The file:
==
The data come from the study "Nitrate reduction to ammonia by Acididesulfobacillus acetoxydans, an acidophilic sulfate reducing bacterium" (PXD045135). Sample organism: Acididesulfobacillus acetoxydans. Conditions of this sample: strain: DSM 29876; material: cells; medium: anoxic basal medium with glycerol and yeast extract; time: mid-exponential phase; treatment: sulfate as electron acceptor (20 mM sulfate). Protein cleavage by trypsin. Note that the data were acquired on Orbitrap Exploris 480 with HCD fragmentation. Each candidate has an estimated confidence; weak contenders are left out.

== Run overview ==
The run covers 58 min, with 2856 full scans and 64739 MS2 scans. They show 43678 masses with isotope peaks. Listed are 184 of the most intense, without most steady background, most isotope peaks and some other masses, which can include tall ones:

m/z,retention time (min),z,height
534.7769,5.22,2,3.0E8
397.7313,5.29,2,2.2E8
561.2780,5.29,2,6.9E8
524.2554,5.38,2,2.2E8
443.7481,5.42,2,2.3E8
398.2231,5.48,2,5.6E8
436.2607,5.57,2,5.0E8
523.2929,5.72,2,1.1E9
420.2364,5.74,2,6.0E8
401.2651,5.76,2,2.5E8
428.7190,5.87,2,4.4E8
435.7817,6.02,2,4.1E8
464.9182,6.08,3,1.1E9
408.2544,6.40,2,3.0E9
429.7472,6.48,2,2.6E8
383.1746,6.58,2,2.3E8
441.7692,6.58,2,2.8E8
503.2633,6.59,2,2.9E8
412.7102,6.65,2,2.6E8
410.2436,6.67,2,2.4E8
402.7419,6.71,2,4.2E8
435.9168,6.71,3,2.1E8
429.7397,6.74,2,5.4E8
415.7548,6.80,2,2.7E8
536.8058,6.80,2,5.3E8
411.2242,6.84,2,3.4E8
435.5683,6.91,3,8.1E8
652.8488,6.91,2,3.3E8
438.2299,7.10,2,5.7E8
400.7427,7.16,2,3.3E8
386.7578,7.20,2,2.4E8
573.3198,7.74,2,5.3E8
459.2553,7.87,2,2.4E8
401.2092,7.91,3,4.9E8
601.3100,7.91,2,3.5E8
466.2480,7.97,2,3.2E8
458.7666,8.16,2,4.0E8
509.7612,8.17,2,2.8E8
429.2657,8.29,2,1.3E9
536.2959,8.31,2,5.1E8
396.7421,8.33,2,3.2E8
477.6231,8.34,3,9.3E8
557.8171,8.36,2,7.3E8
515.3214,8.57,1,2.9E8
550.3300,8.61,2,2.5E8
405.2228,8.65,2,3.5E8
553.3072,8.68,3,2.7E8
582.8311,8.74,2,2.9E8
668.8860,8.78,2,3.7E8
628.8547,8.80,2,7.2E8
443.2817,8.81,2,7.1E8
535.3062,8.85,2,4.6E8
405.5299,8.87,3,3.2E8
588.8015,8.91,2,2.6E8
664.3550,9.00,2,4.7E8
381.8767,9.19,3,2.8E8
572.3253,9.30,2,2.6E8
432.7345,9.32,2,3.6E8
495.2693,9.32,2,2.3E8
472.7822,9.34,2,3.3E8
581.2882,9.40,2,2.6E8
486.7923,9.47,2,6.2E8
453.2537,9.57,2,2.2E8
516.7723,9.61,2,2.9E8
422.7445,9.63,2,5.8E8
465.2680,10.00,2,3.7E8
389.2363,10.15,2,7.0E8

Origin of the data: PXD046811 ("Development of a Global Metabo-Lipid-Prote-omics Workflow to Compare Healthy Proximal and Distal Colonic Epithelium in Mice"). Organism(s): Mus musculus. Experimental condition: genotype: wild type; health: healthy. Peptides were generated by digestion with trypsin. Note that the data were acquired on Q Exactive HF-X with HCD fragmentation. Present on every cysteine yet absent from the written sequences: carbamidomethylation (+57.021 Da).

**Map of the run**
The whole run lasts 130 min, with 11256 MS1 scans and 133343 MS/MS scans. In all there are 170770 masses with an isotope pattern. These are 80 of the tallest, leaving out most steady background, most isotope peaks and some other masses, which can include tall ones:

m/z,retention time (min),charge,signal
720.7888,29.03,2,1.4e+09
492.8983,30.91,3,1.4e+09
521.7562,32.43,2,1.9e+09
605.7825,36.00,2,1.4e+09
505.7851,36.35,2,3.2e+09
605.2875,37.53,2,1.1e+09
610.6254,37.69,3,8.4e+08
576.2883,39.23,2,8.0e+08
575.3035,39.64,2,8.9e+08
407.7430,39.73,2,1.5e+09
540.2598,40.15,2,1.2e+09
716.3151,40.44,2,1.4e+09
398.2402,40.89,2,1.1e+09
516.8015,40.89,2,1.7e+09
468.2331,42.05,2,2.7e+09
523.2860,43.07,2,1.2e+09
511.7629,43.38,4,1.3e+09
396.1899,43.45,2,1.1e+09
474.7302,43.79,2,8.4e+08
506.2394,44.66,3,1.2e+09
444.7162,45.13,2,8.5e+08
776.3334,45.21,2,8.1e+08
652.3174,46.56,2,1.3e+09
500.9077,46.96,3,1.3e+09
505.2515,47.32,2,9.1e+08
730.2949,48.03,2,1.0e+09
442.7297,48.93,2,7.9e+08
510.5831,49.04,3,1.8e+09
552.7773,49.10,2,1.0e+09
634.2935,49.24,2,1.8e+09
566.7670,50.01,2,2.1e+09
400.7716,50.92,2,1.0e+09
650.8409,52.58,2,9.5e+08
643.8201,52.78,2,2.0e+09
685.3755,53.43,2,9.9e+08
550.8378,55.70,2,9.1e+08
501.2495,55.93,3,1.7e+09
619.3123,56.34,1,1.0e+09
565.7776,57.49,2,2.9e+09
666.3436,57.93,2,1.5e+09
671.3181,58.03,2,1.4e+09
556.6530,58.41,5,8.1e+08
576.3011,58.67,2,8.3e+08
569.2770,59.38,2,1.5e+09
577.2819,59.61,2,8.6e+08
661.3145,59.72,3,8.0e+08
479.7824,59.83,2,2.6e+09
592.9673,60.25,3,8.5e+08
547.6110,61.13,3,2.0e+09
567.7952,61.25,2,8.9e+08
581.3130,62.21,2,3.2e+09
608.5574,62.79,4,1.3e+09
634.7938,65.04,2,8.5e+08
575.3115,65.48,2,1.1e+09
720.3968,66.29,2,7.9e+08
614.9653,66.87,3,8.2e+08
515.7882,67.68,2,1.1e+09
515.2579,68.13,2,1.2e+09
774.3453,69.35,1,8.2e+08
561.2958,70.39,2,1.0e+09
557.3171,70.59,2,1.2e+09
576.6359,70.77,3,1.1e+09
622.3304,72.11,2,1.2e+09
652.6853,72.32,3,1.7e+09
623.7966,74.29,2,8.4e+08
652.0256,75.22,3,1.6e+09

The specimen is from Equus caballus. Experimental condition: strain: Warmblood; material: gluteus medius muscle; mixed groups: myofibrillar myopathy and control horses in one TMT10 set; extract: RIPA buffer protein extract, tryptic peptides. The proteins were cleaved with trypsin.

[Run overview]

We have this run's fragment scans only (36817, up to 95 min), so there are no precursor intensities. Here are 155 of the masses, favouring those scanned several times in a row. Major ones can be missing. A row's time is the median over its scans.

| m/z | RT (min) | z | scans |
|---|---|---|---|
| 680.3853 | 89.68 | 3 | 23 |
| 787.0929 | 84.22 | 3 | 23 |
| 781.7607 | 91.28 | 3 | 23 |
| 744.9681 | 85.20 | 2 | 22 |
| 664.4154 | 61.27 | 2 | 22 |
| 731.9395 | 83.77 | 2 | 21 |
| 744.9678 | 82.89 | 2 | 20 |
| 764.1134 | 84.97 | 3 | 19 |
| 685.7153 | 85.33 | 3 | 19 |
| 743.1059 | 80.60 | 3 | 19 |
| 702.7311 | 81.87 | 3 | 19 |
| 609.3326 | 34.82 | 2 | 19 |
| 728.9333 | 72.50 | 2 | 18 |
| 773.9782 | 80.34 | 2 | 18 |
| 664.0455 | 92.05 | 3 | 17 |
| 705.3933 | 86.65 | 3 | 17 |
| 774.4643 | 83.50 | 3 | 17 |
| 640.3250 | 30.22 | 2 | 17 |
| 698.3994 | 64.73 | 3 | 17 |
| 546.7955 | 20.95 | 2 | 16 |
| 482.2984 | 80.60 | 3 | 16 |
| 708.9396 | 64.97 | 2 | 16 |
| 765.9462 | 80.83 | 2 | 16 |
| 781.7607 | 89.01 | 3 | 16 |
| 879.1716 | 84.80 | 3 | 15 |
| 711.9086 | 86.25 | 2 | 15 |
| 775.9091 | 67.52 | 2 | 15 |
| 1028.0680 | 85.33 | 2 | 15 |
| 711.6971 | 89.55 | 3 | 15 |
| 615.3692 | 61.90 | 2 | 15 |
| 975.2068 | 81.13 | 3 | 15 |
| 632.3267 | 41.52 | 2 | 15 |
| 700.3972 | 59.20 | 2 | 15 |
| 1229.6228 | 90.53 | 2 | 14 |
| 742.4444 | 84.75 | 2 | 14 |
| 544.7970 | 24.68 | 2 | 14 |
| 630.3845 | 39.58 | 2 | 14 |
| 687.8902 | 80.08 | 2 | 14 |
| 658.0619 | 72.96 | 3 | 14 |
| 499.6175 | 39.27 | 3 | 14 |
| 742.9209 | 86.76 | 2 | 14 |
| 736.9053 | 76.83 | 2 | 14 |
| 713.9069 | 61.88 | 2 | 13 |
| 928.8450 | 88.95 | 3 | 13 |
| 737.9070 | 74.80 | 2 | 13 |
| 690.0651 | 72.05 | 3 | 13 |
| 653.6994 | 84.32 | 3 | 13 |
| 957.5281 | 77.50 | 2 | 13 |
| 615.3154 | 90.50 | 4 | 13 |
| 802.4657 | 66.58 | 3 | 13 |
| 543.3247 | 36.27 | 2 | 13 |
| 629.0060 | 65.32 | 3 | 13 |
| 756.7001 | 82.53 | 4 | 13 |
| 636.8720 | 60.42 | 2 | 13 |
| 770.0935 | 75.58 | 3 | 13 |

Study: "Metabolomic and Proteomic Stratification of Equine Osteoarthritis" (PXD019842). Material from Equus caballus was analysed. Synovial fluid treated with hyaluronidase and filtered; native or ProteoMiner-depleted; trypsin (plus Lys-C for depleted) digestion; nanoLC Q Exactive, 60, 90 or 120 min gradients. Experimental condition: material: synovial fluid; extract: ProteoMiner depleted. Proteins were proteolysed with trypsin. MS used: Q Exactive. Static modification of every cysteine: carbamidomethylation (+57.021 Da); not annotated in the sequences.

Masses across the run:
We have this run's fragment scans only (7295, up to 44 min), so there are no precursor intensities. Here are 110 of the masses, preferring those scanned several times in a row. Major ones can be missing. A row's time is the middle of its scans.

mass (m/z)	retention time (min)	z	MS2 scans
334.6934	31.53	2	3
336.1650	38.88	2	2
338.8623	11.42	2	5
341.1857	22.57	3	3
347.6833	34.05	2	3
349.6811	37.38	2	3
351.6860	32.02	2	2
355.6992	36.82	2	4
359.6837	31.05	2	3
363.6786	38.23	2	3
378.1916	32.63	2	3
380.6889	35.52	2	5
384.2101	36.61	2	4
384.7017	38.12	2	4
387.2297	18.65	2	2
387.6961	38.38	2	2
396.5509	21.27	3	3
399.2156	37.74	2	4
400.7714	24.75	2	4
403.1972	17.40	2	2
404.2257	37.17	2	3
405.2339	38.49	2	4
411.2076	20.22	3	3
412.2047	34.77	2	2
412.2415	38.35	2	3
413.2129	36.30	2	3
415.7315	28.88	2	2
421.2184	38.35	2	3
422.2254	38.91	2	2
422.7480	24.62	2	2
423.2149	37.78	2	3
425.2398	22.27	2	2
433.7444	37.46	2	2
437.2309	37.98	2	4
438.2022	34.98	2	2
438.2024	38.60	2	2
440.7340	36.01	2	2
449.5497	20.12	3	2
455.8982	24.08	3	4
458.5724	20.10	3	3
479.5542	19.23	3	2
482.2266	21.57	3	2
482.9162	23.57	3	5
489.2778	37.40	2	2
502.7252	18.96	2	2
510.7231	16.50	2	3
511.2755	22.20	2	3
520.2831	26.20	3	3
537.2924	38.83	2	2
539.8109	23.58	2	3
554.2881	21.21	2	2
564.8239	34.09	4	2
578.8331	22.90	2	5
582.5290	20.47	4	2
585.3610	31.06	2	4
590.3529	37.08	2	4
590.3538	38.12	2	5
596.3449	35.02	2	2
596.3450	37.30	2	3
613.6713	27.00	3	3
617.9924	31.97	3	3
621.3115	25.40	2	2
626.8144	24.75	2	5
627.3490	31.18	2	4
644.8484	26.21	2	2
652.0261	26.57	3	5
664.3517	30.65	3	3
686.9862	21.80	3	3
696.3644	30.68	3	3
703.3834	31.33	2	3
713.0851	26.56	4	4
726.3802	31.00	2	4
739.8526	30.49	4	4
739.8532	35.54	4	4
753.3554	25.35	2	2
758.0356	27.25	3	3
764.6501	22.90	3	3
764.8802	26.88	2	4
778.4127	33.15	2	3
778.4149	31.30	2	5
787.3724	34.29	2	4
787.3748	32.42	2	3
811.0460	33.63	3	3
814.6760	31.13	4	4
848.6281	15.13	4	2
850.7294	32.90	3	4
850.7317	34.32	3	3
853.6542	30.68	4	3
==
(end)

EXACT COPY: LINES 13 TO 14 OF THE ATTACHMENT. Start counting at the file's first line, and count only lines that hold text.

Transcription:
420.2364,5.74,2,6.0E8
401.2651,5.76,2,2.5E8